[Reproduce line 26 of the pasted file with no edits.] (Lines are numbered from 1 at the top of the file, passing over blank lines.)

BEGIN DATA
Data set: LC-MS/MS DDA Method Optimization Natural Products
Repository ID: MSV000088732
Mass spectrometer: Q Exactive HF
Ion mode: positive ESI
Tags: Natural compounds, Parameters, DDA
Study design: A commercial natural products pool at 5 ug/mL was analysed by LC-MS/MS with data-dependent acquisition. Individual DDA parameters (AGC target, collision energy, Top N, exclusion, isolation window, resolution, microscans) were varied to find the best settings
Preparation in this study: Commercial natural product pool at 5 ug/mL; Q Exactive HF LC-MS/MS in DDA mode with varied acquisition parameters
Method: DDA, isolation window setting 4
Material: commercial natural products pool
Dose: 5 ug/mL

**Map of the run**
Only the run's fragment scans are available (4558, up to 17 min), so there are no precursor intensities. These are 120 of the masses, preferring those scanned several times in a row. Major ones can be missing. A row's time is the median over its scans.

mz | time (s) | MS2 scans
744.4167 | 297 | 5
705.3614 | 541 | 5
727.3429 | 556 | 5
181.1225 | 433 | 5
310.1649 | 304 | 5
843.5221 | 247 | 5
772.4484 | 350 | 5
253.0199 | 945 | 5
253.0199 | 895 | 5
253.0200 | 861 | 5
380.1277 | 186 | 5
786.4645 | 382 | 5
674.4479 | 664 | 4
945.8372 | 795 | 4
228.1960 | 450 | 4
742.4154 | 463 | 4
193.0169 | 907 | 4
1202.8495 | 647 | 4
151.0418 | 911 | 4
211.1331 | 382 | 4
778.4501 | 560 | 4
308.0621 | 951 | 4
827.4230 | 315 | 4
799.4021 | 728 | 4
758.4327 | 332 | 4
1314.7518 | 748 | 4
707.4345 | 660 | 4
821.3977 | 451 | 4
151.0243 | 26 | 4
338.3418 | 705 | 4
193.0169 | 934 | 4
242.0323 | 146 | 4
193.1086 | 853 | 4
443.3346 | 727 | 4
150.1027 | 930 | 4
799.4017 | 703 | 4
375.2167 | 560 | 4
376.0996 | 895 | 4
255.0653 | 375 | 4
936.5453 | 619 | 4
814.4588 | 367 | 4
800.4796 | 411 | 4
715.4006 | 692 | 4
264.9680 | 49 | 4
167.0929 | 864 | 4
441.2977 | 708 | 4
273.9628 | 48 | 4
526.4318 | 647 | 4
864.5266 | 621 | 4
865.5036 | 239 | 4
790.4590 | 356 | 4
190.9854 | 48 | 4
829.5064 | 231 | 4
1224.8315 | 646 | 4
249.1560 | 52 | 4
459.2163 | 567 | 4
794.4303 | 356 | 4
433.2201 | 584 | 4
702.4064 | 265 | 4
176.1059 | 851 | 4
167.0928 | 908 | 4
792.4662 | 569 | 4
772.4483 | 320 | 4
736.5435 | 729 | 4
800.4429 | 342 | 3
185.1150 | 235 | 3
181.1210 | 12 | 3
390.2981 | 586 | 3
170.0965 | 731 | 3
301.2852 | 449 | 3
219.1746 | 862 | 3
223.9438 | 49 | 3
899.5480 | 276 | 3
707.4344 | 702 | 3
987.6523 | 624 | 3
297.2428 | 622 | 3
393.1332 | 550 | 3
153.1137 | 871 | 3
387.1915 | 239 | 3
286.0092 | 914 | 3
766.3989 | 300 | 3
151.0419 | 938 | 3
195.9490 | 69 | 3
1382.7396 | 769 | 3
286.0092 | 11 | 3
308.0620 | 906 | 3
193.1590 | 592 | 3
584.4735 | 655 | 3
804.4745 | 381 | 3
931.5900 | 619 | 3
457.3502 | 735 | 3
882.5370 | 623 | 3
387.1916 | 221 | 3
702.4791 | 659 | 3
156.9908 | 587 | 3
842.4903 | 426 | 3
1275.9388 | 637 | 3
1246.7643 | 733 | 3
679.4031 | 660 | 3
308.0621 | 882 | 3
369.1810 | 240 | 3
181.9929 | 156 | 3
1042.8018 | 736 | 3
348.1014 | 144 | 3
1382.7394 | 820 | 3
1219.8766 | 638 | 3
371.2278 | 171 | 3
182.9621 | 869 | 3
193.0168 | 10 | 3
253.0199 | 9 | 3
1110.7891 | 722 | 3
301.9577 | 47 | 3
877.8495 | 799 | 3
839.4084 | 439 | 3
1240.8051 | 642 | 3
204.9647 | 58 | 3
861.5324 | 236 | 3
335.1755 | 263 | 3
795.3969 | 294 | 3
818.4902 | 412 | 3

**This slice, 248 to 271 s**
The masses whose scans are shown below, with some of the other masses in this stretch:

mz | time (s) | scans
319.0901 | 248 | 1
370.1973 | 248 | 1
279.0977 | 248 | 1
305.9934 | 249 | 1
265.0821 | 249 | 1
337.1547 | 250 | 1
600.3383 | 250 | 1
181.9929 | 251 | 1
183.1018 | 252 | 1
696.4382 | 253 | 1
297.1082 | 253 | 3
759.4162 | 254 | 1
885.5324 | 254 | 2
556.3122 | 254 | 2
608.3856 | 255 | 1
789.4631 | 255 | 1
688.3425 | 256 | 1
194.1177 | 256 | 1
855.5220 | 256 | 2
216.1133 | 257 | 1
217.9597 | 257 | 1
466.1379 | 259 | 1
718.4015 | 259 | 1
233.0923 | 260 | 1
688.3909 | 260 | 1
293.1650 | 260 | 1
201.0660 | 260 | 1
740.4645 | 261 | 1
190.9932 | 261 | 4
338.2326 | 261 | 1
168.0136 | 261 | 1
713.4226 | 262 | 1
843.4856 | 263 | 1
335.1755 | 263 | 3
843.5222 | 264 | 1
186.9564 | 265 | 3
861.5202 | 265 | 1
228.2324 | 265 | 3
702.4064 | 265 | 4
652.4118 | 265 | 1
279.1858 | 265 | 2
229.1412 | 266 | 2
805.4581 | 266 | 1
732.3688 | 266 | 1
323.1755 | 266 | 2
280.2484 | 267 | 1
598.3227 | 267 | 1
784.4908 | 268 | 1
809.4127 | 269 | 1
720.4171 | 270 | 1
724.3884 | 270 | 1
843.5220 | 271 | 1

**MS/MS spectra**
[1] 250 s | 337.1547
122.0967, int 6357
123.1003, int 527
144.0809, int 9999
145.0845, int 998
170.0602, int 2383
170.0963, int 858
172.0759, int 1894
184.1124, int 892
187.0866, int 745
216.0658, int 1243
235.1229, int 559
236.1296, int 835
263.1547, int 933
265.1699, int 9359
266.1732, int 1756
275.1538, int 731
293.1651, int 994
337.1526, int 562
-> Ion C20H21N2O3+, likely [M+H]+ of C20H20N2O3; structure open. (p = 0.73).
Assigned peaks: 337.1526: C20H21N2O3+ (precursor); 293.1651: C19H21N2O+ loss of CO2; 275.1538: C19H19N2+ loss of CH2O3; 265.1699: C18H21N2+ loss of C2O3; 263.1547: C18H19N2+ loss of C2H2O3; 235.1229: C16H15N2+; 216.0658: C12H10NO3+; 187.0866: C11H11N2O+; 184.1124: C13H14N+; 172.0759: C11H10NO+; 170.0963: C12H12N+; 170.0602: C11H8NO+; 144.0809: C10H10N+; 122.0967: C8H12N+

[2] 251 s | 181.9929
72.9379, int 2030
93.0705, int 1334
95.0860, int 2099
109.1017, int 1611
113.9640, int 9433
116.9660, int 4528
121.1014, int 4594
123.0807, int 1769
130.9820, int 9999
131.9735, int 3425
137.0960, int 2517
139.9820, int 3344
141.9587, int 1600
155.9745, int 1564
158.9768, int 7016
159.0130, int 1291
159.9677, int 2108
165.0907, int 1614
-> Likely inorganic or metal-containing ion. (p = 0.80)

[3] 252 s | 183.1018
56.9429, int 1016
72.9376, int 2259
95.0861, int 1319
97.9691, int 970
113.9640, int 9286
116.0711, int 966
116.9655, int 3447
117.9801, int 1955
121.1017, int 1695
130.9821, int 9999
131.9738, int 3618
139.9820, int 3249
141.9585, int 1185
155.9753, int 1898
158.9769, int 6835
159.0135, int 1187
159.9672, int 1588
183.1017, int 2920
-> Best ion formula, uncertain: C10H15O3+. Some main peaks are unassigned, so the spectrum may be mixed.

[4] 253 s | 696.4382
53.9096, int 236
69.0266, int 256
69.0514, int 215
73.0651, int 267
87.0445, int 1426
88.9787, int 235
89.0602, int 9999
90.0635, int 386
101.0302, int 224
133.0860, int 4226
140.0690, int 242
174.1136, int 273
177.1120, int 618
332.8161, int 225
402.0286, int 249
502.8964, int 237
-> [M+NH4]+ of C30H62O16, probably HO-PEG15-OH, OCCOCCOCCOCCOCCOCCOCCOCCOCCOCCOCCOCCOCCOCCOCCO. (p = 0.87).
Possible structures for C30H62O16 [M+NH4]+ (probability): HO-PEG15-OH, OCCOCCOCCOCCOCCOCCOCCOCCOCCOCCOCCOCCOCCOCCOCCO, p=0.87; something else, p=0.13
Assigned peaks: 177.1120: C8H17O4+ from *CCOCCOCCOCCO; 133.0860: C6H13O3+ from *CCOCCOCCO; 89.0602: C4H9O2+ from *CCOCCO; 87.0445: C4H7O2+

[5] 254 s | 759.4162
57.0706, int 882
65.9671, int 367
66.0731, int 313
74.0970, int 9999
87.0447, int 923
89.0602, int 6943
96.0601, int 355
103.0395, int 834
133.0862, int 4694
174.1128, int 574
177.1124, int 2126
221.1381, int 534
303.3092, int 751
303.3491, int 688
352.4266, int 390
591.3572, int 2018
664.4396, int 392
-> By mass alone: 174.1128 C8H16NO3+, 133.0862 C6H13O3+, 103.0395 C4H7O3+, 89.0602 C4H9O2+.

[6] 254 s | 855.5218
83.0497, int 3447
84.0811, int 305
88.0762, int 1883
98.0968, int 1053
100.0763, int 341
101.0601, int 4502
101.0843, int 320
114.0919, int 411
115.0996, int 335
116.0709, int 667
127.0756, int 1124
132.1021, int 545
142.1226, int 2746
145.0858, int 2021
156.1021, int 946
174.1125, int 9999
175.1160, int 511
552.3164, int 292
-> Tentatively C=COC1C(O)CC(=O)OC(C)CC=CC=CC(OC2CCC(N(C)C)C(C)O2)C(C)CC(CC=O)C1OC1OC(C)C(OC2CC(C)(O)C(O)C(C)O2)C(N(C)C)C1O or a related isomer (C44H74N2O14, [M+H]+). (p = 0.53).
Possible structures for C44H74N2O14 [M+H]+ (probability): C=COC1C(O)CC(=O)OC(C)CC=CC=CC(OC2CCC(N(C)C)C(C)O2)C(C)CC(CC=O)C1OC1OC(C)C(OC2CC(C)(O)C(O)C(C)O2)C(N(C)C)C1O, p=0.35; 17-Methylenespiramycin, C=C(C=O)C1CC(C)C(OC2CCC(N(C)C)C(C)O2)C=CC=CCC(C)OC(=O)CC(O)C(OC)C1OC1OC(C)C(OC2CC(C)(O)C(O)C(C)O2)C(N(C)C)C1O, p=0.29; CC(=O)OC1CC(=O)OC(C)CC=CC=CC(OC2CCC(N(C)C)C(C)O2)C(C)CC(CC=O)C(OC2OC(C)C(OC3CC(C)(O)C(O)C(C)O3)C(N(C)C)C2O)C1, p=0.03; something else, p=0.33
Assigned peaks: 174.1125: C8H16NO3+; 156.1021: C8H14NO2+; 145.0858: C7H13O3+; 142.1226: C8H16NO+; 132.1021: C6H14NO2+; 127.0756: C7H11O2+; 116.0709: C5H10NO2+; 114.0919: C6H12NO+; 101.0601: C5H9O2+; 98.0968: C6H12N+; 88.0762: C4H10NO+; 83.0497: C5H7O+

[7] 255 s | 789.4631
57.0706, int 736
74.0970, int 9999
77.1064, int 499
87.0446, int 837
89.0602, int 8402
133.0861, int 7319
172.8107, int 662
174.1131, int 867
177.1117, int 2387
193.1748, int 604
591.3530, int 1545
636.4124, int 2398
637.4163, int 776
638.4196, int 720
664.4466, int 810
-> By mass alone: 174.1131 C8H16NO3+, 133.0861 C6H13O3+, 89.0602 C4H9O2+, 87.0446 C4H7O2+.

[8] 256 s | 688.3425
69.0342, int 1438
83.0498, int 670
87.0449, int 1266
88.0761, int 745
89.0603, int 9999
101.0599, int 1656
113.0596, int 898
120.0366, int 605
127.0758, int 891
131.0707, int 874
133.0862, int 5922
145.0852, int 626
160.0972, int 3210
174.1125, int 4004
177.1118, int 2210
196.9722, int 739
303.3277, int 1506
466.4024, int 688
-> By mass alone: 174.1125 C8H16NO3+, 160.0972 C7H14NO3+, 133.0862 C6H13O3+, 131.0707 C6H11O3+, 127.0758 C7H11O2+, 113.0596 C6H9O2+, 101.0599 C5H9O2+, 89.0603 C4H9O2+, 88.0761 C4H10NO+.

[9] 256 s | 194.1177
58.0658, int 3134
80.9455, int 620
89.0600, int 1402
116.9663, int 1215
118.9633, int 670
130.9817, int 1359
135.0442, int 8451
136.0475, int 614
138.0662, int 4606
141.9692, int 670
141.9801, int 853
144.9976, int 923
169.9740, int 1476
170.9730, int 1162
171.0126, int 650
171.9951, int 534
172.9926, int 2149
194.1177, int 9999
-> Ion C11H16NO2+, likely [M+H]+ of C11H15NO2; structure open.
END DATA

674.4479 | 664 | 4